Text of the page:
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Winter 2019

A Key Link in Harnessing the Power of Photosynthesis for Carbon-Neutral Fuel

Scientists design a molecule that helps to replicate photosynthesis for solar energy conversion

Evan Lafalce

Triarylamines (shown in the red rectangle) are chemically attached to a ruthenium polypyridyl molecule (shown in the blue rectangle). When light is absorbed by the ruthenium complex, it transfers electrons (blue arrows) that can be used to convert carbon dioxide (CO2) into fuel, mimicking one side of natural photosynthesis. The triarylamines allow the molecule to function in a similar manner to the water-splitting side of photosynthesis, producing hydrogen ions (blue arrows) and releasing oxygen gas (red arrows). Credit: Adapted with permission (see "More Information"). Copyright 2018, American Chemical Society

Photosynthesis is the way that plants use sunlight to produce food. Ultimately feeding the lifecycle of the entire biosphere, photosynthesis is the primary energy source of life on Earth. In this process, plants take in carbon dioxide from the atmosphere and then use the energy from the sun to convert the carbon dioxide into sugars that plants consume as food. Because the overall process turns carbon dioxide into potential biofuel building blocks and produces energy, there is a great interest among scientists to harness and replicate the mechanisms of natural photosynthesis in the laboratory. This field is referred to as artificial photosynthesis.

Artificial photosynthesis can benefit society in two ways. First, it has the potential to be used as a “green” energy source; that is, a way of producing energy that does not emit carbon dioxide. Secondly, it may be used for carbon dioxide sequestration, which is to pull the carbon dioxide right out of the atmosphere. Artificial photosynthesis may be a valuable tool to mitigate climate change due to the release of carbon dioxide during the burning of fossil fuels. The current challenge is to make this process efficient enough to be useful to society.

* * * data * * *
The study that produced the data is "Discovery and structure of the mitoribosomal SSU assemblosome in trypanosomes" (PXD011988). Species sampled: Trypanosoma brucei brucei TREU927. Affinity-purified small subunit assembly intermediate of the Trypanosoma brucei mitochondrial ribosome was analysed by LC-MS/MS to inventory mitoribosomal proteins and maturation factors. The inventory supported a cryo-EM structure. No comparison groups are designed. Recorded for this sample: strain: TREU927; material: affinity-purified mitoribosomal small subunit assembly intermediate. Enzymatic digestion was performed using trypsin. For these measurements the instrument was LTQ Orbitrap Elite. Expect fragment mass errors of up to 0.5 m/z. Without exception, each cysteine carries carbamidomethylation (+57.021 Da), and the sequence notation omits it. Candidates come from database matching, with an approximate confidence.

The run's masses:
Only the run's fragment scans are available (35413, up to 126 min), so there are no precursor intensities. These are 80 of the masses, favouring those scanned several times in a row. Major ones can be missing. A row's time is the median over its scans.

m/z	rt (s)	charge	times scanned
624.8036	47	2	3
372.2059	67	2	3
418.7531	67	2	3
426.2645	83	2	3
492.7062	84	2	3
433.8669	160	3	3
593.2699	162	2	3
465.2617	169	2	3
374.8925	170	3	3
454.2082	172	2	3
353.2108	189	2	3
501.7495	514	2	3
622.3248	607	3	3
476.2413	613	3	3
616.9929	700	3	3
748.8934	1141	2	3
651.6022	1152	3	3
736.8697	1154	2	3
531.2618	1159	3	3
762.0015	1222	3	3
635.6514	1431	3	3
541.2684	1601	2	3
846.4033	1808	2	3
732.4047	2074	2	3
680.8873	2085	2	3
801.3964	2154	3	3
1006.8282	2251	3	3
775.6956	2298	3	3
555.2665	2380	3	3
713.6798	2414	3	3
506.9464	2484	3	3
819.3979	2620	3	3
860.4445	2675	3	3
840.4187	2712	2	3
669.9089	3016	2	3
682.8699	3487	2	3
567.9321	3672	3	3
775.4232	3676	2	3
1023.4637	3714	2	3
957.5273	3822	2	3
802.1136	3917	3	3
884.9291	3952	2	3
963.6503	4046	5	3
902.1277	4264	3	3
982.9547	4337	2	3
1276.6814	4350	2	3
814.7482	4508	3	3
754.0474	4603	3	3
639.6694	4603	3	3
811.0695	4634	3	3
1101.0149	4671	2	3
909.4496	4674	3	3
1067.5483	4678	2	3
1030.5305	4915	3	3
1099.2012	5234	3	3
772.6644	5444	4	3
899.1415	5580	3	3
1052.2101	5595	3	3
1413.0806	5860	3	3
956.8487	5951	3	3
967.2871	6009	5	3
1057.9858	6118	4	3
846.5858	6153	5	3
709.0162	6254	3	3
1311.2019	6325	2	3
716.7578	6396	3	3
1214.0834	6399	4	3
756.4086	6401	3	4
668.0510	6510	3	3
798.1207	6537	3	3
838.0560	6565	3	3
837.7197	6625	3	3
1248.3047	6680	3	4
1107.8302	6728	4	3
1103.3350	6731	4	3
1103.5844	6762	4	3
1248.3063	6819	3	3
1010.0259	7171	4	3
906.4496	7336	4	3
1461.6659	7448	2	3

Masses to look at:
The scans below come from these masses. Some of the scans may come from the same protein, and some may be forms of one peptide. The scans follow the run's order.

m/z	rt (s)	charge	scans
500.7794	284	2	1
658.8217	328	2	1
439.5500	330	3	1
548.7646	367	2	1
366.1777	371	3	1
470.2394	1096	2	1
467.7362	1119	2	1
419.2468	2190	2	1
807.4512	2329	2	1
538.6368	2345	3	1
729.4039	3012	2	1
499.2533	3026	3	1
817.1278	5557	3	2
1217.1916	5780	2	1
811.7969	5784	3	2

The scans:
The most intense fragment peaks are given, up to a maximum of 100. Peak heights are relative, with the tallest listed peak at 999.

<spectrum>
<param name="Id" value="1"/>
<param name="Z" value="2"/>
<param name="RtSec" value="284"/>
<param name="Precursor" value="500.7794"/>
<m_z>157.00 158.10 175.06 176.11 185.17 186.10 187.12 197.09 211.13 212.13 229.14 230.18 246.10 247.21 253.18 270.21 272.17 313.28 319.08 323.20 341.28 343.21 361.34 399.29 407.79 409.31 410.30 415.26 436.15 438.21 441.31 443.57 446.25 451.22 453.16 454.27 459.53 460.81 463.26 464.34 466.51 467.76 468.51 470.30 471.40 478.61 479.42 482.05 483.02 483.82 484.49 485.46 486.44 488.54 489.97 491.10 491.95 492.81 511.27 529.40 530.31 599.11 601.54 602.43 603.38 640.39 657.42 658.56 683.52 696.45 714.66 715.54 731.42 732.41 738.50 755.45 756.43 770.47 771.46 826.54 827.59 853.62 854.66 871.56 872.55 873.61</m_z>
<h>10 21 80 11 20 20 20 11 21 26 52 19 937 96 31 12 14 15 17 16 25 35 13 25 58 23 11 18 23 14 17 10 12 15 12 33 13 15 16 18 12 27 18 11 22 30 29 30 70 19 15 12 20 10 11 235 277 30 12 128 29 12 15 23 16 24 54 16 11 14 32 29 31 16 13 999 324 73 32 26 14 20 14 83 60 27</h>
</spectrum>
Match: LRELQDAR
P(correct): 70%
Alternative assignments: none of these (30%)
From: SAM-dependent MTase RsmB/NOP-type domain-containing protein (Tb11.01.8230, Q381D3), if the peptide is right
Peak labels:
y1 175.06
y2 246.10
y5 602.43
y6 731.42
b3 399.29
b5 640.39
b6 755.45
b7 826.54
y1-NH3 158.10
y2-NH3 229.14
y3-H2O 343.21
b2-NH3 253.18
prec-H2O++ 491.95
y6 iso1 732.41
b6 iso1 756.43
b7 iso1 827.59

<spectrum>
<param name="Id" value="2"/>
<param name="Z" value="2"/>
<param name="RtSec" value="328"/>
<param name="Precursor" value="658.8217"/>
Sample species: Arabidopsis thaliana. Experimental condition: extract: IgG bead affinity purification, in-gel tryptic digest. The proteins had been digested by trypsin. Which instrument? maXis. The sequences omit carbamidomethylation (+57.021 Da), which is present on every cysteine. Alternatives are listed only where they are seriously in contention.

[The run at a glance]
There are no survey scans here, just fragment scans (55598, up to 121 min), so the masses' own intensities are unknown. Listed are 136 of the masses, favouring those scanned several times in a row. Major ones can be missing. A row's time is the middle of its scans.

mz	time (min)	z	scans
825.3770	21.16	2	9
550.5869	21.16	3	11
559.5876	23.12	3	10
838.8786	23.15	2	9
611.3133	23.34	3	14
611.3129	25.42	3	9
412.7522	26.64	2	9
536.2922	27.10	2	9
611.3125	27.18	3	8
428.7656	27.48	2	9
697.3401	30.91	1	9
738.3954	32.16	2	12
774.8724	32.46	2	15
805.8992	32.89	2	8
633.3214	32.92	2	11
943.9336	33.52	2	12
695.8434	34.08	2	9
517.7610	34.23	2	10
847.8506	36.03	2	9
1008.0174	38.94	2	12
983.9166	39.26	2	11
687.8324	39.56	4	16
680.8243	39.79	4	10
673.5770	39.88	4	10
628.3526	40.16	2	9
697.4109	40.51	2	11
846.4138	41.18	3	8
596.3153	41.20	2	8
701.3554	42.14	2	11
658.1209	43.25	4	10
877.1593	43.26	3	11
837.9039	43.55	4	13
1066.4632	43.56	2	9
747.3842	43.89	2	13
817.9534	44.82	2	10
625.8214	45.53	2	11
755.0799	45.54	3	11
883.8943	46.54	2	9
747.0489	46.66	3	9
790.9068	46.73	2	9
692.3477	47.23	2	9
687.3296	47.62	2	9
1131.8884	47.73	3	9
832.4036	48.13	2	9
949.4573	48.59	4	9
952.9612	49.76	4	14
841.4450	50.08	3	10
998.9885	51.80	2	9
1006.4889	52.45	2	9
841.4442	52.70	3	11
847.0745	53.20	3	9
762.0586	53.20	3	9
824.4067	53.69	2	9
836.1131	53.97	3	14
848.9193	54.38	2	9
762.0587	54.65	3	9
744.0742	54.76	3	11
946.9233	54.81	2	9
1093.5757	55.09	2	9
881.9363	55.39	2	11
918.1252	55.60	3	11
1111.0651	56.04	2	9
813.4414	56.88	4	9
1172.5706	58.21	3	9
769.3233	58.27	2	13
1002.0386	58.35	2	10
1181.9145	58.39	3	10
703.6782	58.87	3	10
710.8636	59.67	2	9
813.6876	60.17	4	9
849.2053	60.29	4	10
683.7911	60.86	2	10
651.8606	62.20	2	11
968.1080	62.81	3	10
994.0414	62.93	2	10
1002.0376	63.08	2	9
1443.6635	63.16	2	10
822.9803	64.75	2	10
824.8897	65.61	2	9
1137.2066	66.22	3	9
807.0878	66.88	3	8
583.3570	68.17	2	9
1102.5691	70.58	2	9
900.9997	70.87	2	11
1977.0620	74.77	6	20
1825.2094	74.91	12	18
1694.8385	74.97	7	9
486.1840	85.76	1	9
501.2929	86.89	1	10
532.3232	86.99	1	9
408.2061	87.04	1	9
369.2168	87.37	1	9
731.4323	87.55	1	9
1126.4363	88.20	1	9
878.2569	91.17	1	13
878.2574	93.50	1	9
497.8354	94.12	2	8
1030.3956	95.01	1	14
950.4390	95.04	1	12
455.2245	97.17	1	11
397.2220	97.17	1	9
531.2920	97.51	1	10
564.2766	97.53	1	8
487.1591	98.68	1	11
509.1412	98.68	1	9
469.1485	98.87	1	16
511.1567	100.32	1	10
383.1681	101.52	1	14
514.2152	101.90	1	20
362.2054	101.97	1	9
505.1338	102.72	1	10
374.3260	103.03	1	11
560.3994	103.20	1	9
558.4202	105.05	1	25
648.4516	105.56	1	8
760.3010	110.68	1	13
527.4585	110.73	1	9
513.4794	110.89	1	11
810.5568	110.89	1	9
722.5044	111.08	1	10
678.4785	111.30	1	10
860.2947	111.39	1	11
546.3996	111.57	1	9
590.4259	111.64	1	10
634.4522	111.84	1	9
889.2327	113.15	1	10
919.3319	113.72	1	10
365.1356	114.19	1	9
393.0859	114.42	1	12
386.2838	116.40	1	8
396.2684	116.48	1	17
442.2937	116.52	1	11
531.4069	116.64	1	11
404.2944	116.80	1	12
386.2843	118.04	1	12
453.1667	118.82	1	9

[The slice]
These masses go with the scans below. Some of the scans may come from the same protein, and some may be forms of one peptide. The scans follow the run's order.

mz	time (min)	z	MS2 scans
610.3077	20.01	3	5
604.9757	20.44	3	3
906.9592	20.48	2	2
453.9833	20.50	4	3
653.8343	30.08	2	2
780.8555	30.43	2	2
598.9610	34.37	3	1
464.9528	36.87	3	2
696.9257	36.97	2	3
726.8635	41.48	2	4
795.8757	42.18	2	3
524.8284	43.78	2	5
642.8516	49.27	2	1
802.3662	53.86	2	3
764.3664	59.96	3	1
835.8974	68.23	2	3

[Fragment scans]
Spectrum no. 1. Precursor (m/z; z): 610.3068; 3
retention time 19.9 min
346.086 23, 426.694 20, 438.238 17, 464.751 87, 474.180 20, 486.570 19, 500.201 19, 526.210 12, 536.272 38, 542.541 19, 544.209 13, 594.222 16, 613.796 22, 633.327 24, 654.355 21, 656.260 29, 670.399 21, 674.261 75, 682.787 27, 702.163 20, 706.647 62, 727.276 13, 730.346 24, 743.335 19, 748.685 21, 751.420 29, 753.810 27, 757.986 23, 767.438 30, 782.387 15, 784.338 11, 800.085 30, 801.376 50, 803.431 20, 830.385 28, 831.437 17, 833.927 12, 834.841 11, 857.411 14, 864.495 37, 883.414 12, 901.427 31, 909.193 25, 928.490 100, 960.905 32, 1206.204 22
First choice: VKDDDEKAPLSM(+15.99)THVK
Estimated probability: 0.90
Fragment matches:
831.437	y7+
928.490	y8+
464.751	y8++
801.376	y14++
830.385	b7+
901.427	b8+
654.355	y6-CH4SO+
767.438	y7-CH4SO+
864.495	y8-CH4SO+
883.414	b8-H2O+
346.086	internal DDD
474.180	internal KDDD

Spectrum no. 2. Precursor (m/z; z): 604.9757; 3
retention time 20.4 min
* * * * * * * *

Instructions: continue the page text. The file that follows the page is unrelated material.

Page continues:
One of the biggest challenges in achieving artificial photosynthesis has been to efficiently split water into hydrogen and oxygen. Natural photosynthesis is controlled by a collection of molecules referred to as Photosystem II. When Photosystem II absorbs sunlight, it drives a two-sided reaction. On one side, water molecules are split into separate hydrogen ions and oxygen molecules. On the other side, electrons are transferred from Photosystem II to other molecules. The released hydrogen ions and transferred electrons are both necessary to chemically convert carbon dioxide from the atmosphere into sugars.

Researchers at the Alliance for Molecular PhotoElectrode Design for Solar Fuels (AMPED), formerly known as the UNC EFRC Center for Solar Fuels, have recently made a breakthrough that may significantly enhance artificial photosynthetic efficiency and practicality. They designed and studied molecules that help maintain the water-splitting side of the reaction. The scientists started with a molecule that is commonly used to absorb light and create the electron-transfer side of the reaction, known as ruthenium polypyridyl. They then chemically attached new molecules called triarylamines onto the ruthenium molecule. These additional triarylamine molecules performed in a similar manner as the molecules in natural photosynthesis do. Through detailed measurements, the scientists studied the way the molecule responds when exposed to light. The triarylamines helped to mimic the water-splitting side of the reaction of photosynthesis. Furthermore, the researchers directly demonstrate the ability of this molecule to produce electricity from sunlight in a photochemical cell.